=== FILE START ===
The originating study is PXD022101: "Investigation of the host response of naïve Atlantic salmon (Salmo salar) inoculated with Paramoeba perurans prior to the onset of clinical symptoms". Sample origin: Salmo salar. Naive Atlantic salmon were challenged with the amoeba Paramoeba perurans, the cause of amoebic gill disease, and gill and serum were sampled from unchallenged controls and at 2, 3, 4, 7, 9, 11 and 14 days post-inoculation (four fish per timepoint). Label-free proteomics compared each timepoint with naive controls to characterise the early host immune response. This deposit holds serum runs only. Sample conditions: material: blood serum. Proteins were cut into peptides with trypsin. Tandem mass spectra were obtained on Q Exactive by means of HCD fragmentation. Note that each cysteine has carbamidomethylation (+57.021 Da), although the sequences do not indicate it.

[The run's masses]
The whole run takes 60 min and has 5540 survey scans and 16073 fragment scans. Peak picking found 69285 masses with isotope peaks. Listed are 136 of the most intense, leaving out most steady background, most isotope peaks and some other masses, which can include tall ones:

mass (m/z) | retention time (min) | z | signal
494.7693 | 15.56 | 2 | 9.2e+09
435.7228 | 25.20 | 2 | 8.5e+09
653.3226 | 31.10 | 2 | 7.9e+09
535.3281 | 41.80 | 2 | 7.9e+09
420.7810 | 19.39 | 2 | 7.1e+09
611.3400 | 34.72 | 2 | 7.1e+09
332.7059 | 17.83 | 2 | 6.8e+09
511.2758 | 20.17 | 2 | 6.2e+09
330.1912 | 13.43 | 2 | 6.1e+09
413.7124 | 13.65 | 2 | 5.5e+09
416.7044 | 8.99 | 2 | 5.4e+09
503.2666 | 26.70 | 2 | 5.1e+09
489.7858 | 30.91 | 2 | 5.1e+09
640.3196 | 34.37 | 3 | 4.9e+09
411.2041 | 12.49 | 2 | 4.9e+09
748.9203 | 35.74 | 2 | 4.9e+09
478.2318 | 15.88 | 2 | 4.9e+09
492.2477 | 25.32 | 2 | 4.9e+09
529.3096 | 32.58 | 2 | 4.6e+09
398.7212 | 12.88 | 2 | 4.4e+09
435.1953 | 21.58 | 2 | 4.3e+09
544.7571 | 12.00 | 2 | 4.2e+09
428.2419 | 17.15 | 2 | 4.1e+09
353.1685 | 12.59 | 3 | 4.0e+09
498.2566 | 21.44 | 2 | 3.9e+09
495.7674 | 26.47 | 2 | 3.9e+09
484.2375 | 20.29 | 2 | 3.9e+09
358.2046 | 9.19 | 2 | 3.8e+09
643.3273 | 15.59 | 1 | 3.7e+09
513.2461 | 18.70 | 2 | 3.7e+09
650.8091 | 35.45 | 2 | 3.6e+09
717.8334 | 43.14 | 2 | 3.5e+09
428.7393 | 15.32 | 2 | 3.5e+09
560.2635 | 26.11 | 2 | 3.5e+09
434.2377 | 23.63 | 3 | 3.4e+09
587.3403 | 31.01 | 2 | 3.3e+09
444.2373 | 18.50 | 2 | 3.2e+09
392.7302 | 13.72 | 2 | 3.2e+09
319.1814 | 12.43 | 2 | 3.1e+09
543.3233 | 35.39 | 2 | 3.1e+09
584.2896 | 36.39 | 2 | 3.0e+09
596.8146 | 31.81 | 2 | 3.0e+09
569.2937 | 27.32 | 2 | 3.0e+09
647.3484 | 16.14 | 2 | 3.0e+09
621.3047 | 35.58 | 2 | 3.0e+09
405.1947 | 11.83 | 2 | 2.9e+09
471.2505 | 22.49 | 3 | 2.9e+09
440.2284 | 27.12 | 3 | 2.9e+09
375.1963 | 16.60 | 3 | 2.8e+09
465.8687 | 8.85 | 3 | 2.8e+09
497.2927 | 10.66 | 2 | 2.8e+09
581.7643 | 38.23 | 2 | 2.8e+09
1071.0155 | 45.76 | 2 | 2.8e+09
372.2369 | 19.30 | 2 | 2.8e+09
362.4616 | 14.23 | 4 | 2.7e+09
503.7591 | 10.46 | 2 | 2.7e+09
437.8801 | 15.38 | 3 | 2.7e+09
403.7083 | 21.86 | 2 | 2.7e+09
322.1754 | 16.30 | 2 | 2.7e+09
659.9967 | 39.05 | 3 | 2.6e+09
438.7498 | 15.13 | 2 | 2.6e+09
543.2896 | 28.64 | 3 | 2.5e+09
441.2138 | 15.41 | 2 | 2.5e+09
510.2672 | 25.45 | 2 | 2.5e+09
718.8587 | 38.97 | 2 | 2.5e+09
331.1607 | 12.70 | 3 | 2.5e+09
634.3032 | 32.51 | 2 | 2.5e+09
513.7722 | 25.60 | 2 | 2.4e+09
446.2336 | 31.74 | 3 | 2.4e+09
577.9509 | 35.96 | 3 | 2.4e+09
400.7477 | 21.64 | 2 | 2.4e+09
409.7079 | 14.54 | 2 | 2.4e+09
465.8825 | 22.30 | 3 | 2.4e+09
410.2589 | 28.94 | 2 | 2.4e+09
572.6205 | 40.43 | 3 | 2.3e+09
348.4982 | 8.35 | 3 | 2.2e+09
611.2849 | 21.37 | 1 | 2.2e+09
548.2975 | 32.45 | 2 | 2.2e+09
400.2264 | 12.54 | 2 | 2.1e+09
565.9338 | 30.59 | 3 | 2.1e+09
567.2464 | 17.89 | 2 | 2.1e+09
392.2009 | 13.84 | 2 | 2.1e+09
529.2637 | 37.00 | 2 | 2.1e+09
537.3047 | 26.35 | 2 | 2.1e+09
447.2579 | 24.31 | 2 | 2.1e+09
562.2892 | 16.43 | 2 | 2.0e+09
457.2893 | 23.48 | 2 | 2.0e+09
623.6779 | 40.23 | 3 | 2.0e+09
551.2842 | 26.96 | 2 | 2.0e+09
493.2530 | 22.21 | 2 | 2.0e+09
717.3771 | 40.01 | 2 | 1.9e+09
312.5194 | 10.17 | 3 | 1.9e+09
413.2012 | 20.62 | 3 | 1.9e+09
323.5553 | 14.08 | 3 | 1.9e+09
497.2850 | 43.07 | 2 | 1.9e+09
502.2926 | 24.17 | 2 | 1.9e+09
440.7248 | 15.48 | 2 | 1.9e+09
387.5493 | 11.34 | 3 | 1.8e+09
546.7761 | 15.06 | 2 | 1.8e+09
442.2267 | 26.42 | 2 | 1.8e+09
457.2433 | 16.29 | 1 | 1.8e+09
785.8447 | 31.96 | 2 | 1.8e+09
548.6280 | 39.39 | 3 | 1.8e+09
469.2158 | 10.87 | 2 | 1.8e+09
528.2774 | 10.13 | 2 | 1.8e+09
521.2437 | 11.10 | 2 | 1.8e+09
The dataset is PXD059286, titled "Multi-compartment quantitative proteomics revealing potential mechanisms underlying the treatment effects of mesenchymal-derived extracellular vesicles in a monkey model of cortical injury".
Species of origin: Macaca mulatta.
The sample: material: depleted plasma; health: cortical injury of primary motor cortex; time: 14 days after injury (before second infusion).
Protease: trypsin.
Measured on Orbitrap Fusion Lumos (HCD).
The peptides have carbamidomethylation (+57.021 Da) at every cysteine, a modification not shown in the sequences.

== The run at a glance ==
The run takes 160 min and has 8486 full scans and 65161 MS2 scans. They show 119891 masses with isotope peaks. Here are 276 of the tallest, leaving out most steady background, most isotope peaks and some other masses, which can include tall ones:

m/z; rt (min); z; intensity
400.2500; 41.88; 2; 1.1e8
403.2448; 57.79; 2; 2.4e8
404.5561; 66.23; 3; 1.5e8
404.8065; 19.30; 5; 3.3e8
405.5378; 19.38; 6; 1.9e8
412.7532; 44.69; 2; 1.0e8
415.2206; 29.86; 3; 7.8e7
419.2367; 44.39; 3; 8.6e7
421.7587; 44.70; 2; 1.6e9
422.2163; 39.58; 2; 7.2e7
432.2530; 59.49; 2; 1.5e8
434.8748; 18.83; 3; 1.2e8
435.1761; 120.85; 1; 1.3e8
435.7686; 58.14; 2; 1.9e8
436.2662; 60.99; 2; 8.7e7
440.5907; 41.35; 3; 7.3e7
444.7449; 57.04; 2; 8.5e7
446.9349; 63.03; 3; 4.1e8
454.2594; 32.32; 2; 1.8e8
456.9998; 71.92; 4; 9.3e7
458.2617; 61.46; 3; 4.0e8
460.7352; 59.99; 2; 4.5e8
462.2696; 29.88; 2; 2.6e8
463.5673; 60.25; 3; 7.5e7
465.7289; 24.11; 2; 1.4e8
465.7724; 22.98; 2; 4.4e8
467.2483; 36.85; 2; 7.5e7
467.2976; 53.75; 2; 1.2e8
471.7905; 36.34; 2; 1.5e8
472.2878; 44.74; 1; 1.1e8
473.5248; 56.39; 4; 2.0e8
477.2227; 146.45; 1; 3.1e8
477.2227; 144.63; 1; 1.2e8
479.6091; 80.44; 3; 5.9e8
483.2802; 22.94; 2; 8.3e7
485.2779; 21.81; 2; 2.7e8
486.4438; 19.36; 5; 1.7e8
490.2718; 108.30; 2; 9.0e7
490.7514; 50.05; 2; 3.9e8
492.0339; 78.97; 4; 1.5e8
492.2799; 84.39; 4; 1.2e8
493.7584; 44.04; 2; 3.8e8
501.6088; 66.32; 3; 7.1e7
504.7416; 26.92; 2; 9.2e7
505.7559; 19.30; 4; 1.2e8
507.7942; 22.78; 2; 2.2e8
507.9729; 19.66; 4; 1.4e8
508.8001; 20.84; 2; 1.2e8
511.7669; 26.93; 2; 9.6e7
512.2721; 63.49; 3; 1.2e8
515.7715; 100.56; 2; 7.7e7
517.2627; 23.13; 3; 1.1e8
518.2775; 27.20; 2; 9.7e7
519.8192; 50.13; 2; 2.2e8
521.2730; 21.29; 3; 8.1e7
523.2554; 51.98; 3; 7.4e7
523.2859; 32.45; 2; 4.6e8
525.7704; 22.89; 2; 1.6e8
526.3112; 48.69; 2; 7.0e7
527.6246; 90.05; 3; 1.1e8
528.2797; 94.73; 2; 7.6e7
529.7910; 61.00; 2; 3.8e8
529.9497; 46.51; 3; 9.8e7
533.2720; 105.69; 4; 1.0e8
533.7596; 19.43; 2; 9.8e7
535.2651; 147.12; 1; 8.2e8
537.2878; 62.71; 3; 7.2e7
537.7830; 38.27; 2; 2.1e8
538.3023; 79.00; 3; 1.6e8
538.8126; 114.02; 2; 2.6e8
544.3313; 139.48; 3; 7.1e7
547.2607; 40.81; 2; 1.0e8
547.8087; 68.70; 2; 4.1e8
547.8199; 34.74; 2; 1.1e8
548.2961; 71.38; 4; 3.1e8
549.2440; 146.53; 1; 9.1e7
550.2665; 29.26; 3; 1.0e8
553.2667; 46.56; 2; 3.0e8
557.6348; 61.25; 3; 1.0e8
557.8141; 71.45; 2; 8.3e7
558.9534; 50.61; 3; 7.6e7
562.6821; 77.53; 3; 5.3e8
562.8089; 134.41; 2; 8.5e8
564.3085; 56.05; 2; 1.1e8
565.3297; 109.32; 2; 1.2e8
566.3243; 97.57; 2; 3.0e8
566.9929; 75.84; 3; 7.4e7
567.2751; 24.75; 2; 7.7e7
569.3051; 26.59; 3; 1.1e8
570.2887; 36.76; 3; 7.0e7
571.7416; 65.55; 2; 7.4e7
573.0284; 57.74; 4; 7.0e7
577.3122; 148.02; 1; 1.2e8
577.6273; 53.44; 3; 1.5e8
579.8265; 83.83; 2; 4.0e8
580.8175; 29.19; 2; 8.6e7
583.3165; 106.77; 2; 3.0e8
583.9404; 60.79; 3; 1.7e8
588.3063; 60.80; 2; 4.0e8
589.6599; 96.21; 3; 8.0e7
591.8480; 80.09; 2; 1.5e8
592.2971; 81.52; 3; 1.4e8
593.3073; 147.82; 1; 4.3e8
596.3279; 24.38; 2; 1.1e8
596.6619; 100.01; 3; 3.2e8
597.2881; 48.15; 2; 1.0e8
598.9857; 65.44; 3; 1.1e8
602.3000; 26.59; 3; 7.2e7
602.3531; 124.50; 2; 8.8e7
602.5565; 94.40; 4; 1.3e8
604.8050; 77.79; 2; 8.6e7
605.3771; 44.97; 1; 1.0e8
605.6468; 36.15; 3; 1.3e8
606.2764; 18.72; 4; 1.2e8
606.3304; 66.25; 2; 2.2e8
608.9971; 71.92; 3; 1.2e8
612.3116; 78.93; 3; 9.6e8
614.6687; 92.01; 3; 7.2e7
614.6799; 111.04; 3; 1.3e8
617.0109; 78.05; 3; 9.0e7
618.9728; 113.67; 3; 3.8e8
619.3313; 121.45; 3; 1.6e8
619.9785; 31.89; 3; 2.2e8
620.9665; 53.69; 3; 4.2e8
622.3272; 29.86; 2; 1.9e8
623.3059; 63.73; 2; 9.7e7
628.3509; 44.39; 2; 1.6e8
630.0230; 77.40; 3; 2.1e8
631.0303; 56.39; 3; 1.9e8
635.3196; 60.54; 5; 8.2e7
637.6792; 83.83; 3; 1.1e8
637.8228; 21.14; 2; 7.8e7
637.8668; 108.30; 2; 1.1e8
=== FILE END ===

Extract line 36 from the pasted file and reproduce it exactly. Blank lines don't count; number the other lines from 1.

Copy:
717.8334 | 43.14 | 2 | 3.5e+09